18. It is well-established in the Court’s case-law that a State’s choice of a specific criminal justice system, including sentence review and release arrangements, is in principle outside the scope of the supervision the Court carries out at the European level, provided that the system does not contravene the principles set forth in the Convention. Contracting States must remain free to impose life sentences on adult offenders for especially serious crimes such as murder: the imposition of such a sentence on an adult offender is not in itself prohibited by or incompatible with Article 3 or any other Article of the Convention. This is particularly so when such a sentence is not mandatory but is imposed by an independent judge after he or she has considered all of the mitigating and aggravating factors which are present in any given case (see Vinter and Others, cited above, §§ 104-106). 19. However, if the life sentence is as a matter of law or practice irreducible, this may raise an issue under Article 3 (see Kafkaris v. Cyprus [GC], no. 21906/04, § 97, ECHR 2008). In Vinter and Others, cited above, the Grand Chamber reviewed in detail the relevant considerations flowing from the Court’s case-law and from recent comparative and international‐law trends in respect of life sentences (ibid., §§ 104-18; see also Öcalan v. Turkey (no. 2), nos. 24069/03, 197/04, 6201/06 and 10464/07, §§ 193-198, 18 March 2014; László Magyar v. Hungary, no. 73593/10, §§ 46-53, 20 May 2014; Harakchiev and Tolumov v. Bulgaria, nos. 15018/11 and 61199/12, §§ 245-246, ECHR 2014 (extracts). On that basis, because a prisoner could not be detained unless there were legitimate penological grounds for incarceration, it held that a life sentence could remain compatible with Article 3 of the Convention only if there was both a prospect of release and a possibility of review (ibid., §§ 109-10). The Court noted in particular that the balance between the justifications for incarceration, such as punishment, deterrence, public protection and rehabilitation, could shift in the course of the sentence and it was only by carrying out a review of the justification for continued detention at an appropriate point in the sentence that those factors or shifts could properly be evaluated. If a prisoner was incarcerated without any prospect of release and without the possibility of having his life sentence reviewed, there was the risk that he could never atone for his offence and that whatever he did in prison, however exceptional his progress towards rehabilitation, his punishment would remain fixed (ibid., §§ 111-12). The Court therefore held that it would be incompatible with human dignity – which lay at the very essence of the Convention system – forcefully to deprive a person of his freedom without striving towards his rehabilitation and providing him with the chance someday to regain that freedom (ibid., § 113). It went on to note that there was now clear support in European and international law for the principle that all prisoners, including those serving life sentences, be offered the possibility of rehabilitation and the prospect of release if that rehabilitation was achieved (ibid., § 114). While punishment remained one of the aims of imprisonment, the emphasis in European penal policy, as expressed in Rules 6, 102.1 and 103.8 of the European Prison Rules, Resolution 76(2) and Recommendations 2003(23) and 2003(22) of the Committee of Ministers, statements by the Committee for the Prevention of Torture, and the practice of a number of Contracting States, and in international law, as expressed, inter alia, in Article 10 § 3 of the International Covenant on Civil and Political Rights and the General Comment on that Article, was now on the rehabilitative aim of imprisonment, even in the case of life prisoners (ibid., §§ 115-18). 20. Based on that analysis, the Grand Chamber established the following propositions in relation to life sentences:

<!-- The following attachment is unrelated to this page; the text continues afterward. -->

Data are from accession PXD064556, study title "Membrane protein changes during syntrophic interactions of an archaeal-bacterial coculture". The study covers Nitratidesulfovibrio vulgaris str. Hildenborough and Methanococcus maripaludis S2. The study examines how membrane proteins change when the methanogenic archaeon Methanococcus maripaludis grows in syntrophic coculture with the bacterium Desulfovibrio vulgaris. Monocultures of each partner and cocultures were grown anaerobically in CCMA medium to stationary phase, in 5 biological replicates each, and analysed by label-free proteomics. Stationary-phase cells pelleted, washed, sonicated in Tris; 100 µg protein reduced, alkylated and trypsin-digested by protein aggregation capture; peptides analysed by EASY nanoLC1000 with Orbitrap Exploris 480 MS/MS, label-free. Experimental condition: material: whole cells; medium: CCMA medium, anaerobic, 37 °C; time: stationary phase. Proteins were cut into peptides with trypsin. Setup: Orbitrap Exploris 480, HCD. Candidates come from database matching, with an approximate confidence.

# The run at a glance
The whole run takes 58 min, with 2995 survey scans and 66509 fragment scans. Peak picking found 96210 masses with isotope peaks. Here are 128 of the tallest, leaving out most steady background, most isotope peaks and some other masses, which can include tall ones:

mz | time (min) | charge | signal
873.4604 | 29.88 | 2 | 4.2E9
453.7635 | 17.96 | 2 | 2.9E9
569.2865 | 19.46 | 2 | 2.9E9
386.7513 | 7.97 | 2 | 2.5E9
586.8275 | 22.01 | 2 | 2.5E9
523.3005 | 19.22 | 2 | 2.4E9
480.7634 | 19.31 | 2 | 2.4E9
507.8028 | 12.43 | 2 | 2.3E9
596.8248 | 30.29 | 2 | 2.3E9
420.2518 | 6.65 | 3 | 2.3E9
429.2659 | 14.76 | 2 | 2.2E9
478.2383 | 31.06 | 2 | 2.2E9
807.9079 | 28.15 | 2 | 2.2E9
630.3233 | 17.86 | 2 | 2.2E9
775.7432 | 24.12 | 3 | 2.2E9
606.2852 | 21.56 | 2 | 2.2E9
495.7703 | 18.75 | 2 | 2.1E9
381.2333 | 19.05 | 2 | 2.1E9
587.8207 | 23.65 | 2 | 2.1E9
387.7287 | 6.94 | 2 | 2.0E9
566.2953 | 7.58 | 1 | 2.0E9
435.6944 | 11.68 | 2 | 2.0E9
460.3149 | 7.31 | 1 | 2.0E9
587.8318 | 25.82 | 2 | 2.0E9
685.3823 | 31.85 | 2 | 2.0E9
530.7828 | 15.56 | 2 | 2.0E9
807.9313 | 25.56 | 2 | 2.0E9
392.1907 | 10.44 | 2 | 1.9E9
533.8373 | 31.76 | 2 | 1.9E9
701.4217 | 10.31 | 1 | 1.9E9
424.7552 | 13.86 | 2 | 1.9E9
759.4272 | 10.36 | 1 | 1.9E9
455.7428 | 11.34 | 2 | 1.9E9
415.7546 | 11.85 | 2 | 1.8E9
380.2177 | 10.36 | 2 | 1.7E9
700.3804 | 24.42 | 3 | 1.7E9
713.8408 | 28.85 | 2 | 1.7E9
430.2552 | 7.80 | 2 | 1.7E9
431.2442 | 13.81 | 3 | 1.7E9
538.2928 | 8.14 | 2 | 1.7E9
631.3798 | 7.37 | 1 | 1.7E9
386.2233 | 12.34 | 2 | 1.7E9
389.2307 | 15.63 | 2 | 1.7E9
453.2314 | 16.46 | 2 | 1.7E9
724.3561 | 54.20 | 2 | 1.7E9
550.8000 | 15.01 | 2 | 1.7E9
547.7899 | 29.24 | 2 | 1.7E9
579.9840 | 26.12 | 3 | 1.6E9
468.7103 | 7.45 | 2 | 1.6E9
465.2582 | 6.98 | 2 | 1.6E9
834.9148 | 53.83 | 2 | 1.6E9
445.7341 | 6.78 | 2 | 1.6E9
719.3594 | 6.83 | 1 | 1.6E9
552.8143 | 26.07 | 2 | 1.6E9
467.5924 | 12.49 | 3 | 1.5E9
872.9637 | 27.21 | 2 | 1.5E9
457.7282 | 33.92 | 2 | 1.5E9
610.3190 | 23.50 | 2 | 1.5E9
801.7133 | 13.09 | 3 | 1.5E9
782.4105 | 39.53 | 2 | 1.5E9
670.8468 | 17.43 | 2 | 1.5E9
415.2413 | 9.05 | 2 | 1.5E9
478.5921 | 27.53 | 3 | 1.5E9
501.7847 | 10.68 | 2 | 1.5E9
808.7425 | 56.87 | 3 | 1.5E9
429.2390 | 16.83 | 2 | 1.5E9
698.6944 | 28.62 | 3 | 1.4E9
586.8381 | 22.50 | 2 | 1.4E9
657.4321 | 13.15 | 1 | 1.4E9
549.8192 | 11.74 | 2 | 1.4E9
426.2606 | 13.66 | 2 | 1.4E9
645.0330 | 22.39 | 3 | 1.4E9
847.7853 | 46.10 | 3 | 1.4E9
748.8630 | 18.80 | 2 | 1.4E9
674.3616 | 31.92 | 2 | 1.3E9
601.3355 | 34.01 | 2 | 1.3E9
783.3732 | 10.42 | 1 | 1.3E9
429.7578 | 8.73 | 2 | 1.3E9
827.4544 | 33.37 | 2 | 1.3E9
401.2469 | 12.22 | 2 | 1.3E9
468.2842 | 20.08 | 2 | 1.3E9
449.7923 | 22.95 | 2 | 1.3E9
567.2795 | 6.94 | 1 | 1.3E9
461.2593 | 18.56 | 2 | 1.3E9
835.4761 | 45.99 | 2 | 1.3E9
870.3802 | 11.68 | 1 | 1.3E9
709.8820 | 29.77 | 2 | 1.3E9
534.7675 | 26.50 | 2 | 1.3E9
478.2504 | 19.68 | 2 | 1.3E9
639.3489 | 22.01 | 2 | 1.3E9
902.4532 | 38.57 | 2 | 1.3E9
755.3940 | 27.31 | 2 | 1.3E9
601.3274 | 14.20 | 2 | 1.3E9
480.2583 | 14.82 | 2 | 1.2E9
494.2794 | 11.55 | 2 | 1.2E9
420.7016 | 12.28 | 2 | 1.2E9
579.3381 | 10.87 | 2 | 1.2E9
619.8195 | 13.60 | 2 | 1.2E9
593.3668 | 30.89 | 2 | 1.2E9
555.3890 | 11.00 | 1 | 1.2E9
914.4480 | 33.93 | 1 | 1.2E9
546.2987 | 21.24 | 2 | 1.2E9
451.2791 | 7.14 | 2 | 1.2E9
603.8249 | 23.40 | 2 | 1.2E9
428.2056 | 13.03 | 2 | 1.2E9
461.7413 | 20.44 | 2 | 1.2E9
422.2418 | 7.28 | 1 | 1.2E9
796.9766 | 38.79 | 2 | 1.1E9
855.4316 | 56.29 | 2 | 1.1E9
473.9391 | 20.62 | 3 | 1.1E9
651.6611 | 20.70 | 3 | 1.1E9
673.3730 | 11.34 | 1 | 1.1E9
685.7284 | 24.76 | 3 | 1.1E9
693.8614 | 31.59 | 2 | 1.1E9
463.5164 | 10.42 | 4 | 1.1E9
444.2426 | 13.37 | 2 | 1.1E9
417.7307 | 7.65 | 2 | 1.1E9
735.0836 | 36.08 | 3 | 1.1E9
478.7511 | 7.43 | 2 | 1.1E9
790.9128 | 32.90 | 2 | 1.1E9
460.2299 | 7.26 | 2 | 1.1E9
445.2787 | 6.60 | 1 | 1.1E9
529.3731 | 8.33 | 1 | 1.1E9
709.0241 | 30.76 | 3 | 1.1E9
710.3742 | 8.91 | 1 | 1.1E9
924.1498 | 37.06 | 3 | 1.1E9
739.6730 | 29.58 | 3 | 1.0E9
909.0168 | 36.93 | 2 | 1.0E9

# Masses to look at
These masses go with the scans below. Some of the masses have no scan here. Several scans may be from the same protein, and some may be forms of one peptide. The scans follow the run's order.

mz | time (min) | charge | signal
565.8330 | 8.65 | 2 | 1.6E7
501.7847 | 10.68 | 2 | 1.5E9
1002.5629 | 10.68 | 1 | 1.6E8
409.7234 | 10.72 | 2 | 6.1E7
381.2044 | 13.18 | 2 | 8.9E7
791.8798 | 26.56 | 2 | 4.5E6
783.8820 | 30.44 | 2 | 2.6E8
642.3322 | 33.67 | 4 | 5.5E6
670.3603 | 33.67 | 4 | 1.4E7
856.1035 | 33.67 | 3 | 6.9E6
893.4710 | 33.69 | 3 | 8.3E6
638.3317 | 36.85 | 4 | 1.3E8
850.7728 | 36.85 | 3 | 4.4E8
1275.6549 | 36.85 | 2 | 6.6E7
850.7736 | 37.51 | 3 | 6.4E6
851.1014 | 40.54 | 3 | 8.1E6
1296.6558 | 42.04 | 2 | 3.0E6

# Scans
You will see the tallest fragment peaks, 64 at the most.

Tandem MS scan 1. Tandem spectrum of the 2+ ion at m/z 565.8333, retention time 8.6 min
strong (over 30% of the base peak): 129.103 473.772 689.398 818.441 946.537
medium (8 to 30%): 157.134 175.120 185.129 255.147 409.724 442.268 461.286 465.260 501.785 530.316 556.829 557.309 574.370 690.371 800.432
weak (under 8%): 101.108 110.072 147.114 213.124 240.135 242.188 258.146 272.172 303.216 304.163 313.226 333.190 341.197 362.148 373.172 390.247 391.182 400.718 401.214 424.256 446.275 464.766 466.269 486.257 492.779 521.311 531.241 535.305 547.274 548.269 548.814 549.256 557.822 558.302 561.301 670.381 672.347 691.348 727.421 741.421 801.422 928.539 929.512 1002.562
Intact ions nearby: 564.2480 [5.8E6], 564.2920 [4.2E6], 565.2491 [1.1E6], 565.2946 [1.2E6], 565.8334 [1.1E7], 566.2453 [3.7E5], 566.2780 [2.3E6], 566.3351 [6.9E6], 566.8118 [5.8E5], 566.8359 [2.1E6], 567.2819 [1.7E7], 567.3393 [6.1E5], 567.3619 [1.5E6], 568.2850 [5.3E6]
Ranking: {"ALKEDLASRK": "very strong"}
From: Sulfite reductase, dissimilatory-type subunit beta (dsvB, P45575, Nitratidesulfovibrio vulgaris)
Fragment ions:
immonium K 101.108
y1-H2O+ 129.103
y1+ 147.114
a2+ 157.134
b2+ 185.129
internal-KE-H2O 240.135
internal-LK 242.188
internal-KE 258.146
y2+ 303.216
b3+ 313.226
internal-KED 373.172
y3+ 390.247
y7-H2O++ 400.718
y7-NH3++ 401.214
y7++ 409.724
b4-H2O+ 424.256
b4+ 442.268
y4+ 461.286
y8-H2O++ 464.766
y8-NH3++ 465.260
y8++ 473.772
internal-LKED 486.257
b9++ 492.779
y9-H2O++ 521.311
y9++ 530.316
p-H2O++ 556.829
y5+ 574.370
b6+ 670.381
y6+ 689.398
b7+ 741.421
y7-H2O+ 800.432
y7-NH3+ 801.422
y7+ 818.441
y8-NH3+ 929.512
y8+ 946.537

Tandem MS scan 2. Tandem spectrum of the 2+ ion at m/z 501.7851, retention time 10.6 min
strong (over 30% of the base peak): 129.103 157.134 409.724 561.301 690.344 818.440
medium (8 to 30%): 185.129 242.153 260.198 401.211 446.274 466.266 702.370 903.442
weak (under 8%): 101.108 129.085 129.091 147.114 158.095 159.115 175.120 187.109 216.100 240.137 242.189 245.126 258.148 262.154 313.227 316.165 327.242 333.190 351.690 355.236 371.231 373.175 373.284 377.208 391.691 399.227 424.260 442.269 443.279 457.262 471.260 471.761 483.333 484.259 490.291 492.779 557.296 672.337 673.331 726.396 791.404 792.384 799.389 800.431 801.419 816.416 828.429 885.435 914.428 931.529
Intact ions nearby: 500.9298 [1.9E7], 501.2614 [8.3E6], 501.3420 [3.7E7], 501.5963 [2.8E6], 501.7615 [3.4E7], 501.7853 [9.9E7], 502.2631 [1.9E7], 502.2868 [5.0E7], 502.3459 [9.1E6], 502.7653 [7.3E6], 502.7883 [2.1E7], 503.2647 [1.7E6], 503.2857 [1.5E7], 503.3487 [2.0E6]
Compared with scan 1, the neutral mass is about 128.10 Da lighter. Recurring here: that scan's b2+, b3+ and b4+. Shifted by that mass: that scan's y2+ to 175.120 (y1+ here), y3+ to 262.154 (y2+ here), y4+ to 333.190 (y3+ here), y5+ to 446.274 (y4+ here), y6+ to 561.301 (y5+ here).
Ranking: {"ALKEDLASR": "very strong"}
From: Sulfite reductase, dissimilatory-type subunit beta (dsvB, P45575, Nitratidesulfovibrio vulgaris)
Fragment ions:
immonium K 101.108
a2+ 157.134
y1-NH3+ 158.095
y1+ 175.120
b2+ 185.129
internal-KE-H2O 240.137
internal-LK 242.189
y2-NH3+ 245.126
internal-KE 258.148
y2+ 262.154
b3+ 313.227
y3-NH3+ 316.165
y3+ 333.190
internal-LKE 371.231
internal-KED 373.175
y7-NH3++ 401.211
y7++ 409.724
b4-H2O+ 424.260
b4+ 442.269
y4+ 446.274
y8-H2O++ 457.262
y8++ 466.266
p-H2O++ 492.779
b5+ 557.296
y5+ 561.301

(a) In the context of a life sentence, Article 3 of the Convention must be interpreted as requiring reducibility of the sentence, in the sense of a review which allows the domestic authorities to consider whether any changes in the life prisoner are so significant, and such progress towards rehabilitation has been made in the course of the sentence, as to mean that continued detention can no longer be justified on legitimate penological grounds (ibid., § 119);